Abstracts of Forum Articles


by Denise Eileen McCoskey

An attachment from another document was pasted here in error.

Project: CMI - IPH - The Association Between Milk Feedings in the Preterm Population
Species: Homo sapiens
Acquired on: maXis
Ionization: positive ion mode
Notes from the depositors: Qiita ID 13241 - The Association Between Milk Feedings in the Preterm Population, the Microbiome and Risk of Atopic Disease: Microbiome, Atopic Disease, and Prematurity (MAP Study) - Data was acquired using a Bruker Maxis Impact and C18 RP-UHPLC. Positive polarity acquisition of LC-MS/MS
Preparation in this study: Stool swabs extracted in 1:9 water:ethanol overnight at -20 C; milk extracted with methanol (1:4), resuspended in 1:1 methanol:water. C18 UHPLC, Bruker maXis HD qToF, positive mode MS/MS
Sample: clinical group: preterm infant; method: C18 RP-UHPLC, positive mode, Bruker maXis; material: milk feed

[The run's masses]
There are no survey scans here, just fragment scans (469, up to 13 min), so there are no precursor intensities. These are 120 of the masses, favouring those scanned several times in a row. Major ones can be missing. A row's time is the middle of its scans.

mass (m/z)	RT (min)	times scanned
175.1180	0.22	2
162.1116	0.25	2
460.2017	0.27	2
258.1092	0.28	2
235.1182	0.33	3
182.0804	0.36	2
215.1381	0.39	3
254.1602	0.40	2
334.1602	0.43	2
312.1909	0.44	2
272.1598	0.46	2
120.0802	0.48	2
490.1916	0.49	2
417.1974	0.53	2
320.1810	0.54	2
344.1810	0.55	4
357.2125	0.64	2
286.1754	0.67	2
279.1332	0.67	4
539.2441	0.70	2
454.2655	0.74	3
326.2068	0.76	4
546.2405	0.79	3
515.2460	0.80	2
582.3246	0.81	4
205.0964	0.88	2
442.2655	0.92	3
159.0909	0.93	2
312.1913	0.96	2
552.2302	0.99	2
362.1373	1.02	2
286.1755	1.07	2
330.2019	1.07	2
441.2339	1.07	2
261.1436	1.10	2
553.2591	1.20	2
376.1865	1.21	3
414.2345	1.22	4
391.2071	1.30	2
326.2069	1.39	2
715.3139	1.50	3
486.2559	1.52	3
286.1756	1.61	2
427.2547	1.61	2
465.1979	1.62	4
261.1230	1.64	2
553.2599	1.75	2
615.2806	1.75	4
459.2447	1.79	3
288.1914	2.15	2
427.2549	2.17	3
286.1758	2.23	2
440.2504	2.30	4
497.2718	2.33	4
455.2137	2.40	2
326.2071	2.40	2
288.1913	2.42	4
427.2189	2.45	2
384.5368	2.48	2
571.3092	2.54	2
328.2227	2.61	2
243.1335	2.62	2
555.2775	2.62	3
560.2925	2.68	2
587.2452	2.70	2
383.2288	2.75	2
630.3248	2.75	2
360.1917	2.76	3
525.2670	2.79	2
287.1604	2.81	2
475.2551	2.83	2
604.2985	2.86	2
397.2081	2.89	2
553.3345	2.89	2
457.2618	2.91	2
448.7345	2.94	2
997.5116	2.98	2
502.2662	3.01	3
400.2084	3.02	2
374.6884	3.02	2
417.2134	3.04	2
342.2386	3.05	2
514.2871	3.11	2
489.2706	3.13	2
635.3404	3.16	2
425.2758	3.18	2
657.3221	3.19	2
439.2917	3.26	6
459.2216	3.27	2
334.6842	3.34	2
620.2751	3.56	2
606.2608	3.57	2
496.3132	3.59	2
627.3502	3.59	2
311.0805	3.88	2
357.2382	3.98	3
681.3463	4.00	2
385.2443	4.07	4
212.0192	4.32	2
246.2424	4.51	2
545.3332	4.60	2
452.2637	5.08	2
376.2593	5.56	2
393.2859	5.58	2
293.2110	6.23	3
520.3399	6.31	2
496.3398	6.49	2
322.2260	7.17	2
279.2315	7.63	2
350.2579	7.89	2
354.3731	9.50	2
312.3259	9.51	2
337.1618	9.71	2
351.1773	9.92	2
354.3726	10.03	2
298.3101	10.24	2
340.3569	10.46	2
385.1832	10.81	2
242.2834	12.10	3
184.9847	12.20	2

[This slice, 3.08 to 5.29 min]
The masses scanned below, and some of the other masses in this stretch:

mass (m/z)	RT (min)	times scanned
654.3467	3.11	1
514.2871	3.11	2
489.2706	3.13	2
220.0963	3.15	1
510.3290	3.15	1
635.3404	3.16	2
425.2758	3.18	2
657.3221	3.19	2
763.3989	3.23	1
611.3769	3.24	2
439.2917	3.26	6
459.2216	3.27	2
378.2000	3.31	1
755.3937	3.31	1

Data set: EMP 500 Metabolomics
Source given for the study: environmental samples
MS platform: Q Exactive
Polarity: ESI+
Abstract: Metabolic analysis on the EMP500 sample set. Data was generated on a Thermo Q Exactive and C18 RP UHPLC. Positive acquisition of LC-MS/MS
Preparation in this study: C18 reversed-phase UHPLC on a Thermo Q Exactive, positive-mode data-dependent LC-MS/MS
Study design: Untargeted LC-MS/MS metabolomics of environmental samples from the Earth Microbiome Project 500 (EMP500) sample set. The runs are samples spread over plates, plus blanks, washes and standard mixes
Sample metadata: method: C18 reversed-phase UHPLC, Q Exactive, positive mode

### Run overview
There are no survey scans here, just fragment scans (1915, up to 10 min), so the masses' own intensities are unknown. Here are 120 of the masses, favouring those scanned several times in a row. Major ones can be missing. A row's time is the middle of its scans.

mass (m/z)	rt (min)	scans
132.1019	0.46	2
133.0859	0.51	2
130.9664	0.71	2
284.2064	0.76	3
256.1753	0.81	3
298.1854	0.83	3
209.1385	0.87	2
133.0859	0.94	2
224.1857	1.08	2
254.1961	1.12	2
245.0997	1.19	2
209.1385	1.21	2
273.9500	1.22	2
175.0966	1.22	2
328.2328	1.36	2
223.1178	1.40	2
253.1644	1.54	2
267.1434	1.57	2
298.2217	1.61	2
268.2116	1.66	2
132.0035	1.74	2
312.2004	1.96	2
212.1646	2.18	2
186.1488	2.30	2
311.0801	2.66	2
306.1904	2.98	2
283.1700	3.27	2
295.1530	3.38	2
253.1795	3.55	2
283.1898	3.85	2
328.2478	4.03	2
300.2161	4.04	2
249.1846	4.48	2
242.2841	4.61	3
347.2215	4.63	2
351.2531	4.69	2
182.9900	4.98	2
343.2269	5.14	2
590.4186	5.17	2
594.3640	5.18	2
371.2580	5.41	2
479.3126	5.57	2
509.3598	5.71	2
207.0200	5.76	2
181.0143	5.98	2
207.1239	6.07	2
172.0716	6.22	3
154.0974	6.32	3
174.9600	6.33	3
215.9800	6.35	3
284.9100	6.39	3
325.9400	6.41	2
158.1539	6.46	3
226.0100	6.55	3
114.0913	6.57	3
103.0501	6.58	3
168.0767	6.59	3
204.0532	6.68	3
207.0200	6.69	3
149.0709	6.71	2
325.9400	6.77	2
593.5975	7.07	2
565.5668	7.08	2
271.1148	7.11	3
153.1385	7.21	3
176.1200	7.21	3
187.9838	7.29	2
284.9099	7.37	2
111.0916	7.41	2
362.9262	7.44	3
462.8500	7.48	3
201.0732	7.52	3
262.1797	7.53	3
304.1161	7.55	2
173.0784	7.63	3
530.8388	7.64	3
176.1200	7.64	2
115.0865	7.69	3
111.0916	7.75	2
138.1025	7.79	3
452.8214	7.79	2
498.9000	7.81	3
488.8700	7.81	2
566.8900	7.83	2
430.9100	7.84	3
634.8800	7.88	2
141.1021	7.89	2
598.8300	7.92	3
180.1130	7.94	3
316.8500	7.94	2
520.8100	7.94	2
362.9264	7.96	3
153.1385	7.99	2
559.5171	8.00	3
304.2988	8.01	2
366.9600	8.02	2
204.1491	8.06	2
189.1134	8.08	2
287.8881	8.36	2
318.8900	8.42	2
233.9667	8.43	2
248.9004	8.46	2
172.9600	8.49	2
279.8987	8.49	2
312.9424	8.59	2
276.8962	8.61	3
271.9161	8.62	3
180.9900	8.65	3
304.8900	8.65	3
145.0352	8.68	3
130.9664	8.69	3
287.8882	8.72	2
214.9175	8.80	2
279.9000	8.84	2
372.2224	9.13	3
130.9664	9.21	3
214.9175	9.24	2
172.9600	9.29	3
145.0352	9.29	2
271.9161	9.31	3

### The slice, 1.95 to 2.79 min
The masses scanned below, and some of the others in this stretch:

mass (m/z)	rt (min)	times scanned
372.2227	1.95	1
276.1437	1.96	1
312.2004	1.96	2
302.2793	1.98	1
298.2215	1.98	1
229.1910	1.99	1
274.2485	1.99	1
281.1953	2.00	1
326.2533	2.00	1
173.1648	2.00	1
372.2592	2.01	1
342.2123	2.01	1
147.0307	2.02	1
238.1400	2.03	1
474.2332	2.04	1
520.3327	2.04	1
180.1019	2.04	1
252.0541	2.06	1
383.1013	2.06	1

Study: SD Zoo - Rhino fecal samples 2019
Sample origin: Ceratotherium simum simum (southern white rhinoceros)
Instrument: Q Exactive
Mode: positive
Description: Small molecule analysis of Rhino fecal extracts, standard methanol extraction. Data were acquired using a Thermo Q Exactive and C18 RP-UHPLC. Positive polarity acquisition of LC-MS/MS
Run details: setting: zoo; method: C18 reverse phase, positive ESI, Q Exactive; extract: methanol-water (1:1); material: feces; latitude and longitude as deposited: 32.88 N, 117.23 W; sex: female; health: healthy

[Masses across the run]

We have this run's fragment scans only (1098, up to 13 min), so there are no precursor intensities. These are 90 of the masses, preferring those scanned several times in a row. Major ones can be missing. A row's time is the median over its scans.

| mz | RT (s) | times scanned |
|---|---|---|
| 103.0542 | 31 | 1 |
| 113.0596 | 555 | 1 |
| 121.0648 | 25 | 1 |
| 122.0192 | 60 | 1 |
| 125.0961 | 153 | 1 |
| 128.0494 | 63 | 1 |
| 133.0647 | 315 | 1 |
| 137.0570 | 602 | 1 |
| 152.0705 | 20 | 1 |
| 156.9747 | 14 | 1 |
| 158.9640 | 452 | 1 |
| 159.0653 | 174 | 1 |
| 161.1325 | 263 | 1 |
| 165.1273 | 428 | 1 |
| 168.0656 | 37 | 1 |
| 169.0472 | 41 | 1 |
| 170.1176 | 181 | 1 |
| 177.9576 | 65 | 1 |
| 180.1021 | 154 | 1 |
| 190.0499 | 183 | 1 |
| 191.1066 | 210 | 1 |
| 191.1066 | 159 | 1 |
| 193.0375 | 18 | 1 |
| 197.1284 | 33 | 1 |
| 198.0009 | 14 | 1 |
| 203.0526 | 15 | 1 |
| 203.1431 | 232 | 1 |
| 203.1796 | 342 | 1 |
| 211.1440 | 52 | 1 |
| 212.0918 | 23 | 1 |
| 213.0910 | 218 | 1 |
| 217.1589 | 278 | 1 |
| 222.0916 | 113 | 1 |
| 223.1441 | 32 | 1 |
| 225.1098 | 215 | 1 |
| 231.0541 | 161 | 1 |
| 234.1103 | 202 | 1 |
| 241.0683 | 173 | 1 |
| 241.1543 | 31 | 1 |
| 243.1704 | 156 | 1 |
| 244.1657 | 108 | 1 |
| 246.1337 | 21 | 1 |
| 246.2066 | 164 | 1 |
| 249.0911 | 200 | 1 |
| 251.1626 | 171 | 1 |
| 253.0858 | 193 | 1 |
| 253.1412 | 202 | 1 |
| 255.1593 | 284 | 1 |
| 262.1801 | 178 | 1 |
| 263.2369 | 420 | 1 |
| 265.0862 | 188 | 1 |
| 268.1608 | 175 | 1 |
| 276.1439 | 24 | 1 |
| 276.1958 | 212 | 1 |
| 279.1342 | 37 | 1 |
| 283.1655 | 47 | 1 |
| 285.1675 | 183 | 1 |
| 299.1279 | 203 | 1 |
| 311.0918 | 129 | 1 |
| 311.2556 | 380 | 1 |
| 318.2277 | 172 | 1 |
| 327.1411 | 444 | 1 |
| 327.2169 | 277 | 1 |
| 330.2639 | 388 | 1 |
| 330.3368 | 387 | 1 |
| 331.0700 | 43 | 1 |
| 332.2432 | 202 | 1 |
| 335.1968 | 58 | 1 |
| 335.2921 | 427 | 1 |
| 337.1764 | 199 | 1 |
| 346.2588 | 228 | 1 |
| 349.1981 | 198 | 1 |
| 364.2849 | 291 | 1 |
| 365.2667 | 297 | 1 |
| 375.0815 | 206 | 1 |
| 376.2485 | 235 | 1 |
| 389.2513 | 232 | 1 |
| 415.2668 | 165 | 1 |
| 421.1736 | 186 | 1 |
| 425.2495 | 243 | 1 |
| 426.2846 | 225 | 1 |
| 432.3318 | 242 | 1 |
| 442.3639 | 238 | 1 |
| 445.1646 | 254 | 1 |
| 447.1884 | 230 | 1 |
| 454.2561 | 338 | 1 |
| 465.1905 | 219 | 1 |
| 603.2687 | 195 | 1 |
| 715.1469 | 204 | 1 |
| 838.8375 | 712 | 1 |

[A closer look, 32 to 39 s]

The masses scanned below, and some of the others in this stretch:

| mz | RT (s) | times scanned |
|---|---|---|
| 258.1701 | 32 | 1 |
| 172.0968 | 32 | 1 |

A new study by the Southern Poverty Law Center has argued that American education is failing in its ability to teach “hard history,”  and especially the history of American slavery, to today’s students. In similar ways, Erik Robinson has recently highlighted the difficulty that high school Latin teachers often face teaching certain “horrors” of the ancient world like slavery in their classrooms. Both Robinson and the SPLC call particular attention to the role of textbooks in such failings. In this article I want to share some results of a survey I conducted on the representation of slavery in American Latin schoolbooks from the 19thcentury. I use these textbooks, and in particular a close reading of student exercises contained within them, to shed light on the problematic ways slavery is presented in today’s books. While I certainly do not seek to “praise” or rationalize the often brutal depictions of slavery in 19th-century schoolbooks, I believe they show a portrayal of slavery that is revealing in its frankness, one that, even through a lens of fear and paranoia, acknowledges the agency and experience of the slave. Such a contrast allows us to “de-naturalize” the ways that slavery is shown in many current Latin textbooks, to understand that the tendency of today’s textbooks to conceal the brutality of slavery behind a bland inoffensiveness (to whom?) is every bit as ideological in its operations and outcomes as grappling with its darkness.